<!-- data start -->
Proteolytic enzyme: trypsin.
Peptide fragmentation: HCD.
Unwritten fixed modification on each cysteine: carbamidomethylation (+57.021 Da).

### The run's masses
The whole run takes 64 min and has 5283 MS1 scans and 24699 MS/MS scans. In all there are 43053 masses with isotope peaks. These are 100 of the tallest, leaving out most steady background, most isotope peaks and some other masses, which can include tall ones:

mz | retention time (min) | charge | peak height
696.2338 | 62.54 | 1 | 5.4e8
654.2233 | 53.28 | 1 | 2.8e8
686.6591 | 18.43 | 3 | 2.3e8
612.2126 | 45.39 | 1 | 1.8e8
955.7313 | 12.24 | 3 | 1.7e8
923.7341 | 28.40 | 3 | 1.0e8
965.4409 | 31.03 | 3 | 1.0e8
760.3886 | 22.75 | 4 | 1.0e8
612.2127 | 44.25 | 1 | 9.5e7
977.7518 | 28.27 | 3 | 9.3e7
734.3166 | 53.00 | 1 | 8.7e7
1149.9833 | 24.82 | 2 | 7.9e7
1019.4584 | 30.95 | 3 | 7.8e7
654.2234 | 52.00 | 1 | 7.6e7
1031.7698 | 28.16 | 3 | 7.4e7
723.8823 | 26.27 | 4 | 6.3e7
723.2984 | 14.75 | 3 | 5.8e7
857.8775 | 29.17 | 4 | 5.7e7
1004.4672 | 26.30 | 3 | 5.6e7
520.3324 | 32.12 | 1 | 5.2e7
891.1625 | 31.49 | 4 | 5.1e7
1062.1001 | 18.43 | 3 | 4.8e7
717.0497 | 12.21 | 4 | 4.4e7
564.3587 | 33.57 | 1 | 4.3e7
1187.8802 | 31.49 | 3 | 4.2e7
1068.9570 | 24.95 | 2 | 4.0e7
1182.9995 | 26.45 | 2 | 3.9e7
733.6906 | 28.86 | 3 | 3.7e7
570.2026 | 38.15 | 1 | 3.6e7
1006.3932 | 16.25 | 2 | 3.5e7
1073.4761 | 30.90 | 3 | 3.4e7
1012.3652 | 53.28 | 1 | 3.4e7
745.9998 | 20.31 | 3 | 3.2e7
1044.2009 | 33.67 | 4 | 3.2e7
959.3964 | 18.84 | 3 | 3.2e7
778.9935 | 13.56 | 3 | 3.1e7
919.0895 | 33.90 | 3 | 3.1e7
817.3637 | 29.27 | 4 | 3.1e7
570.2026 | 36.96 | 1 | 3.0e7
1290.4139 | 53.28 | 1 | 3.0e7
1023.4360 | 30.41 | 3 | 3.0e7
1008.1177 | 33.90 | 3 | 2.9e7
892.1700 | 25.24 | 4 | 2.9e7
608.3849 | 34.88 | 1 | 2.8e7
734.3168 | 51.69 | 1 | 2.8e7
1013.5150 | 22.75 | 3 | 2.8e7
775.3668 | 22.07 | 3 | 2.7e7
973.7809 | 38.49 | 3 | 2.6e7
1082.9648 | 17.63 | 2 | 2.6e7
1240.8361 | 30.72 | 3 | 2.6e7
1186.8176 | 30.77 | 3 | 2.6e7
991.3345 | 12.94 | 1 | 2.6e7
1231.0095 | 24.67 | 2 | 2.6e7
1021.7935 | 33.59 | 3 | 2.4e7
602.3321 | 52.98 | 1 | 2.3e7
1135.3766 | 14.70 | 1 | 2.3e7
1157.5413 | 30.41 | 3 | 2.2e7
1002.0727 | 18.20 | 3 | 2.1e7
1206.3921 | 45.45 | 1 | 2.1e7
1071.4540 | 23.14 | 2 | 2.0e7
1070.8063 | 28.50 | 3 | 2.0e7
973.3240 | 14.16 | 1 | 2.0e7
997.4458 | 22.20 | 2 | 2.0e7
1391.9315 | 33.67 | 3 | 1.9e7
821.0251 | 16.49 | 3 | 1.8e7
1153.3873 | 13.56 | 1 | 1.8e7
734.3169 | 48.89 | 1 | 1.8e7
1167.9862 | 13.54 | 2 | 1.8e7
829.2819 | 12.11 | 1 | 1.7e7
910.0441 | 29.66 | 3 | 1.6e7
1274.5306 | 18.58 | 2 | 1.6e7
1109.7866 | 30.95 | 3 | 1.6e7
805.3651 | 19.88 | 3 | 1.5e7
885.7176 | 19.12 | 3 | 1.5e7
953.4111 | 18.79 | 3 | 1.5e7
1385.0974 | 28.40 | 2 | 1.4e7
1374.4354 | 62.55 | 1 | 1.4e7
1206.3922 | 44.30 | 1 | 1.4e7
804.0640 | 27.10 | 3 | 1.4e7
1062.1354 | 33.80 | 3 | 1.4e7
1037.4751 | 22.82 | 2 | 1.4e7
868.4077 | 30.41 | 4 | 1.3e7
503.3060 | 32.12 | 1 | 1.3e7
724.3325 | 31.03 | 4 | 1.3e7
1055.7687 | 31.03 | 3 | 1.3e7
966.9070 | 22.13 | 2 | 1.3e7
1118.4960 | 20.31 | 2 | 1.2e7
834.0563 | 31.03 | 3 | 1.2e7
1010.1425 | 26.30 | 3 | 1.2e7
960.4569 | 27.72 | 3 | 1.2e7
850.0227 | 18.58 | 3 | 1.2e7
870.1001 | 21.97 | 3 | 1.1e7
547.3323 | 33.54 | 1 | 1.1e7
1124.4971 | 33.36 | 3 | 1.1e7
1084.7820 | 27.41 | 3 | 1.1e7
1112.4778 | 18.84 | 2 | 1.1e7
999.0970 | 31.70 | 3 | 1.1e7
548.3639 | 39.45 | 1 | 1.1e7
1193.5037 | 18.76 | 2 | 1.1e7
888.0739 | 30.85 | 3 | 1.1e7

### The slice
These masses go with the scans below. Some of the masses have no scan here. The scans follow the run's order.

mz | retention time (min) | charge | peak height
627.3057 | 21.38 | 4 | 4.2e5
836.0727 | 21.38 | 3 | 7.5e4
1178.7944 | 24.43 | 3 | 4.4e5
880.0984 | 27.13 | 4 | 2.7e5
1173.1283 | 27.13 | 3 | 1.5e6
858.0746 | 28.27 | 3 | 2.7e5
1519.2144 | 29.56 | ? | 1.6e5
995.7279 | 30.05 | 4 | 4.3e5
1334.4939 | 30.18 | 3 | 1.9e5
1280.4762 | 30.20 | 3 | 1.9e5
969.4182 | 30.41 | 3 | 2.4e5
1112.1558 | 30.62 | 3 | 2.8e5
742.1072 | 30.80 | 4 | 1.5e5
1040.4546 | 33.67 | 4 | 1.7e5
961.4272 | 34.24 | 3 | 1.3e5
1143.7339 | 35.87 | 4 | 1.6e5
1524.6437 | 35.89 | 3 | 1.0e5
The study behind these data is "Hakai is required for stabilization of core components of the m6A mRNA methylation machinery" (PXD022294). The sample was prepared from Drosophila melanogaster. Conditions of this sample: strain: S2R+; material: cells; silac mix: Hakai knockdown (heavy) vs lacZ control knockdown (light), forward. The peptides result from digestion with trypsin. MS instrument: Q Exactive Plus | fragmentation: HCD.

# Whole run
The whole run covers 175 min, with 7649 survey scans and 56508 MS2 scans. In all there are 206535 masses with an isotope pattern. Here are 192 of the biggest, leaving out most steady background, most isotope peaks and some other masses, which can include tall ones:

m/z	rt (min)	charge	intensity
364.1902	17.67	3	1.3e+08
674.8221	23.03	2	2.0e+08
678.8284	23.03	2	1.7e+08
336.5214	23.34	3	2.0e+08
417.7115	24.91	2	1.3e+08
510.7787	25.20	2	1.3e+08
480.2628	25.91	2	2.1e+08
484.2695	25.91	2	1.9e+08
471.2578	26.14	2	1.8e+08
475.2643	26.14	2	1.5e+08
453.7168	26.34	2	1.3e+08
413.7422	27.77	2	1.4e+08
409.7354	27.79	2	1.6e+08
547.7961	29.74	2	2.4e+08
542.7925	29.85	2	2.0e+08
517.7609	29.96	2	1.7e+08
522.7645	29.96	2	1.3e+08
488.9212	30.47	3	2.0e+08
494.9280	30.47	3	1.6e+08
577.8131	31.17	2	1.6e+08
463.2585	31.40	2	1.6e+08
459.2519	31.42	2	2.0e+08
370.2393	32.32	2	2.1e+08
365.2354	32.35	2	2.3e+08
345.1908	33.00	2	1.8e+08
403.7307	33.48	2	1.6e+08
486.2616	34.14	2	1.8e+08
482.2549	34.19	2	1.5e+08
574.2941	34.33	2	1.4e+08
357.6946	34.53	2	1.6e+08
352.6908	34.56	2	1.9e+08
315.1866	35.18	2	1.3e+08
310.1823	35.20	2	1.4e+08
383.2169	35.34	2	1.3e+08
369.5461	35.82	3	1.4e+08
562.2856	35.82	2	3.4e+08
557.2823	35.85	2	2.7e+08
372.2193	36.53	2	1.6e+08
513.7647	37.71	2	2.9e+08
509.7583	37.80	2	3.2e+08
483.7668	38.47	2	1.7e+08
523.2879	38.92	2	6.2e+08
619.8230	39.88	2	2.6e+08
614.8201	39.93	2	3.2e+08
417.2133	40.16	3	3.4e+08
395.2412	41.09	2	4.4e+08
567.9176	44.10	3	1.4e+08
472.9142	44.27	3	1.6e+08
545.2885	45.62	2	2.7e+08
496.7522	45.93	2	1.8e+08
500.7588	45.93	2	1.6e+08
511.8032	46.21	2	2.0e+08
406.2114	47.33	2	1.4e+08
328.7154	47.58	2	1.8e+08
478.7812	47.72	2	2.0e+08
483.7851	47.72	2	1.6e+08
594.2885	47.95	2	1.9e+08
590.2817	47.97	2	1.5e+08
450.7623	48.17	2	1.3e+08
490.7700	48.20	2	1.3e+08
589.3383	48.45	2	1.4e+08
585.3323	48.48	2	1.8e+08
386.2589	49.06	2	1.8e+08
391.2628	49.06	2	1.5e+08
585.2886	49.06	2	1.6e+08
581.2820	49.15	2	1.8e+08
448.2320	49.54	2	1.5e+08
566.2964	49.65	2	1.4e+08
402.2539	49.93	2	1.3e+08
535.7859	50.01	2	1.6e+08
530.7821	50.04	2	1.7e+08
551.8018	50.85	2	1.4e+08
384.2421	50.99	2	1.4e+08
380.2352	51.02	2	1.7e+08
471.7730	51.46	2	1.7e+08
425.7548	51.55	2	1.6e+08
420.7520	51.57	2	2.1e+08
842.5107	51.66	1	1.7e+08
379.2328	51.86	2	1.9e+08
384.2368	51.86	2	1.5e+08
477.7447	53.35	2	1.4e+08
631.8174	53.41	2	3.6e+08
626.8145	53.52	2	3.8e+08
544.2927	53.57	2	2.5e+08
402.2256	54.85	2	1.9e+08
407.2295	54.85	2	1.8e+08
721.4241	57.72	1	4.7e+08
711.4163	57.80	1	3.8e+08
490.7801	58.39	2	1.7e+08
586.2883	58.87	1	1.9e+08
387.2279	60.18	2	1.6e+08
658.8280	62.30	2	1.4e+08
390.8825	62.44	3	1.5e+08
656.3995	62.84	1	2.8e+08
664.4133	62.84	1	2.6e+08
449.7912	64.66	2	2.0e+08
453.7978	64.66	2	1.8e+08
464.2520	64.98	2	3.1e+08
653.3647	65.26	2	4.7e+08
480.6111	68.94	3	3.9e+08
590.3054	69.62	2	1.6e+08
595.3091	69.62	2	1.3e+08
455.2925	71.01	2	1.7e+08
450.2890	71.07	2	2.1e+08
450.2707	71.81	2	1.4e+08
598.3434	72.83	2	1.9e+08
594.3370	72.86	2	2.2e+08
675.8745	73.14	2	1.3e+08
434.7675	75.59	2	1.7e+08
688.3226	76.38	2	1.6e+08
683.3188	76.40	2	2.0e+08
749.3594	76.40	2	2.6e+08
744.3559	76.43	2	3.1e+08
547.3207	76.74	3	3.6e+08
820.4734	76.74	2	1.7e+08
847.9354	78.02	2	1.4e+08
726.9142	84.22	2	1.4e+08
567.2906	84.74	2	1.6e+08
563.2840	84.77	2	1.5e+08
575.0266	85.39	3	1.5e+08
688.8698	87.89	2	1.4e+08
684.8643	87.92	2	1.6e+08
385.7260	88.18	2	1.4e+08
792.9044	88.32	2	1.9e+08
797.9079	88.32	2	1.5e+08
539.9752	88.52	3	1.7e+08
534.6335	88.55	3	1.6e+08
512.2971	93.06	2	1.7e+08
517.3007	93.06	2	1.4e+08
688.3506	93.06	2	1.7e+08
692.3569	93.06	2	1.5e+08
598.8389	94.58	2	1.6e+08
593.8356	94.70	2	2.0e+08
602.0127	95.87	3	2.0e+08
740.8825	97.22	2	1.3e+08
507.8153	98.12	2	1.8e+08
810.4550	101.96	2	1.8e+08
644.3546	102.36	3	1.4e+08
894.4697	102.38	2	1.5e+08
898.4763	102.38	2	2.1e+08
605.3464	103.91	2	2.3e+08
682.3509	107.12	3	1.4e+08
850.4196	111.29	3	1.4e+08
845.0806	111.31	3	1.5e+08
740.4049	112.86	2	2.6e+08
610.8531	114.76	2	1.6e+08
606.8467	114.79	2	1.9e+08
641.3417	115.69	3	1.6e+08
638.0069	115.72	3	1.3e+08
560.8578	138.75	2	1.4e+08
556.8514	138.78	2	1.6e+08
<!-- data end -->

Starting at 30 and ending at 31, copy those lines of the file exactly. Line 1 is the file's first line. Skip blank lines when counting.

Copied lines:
564.3587 | 33.57 | 1 | 4.3e7
1187.8802 | 31.49 | 3 | 4.2e7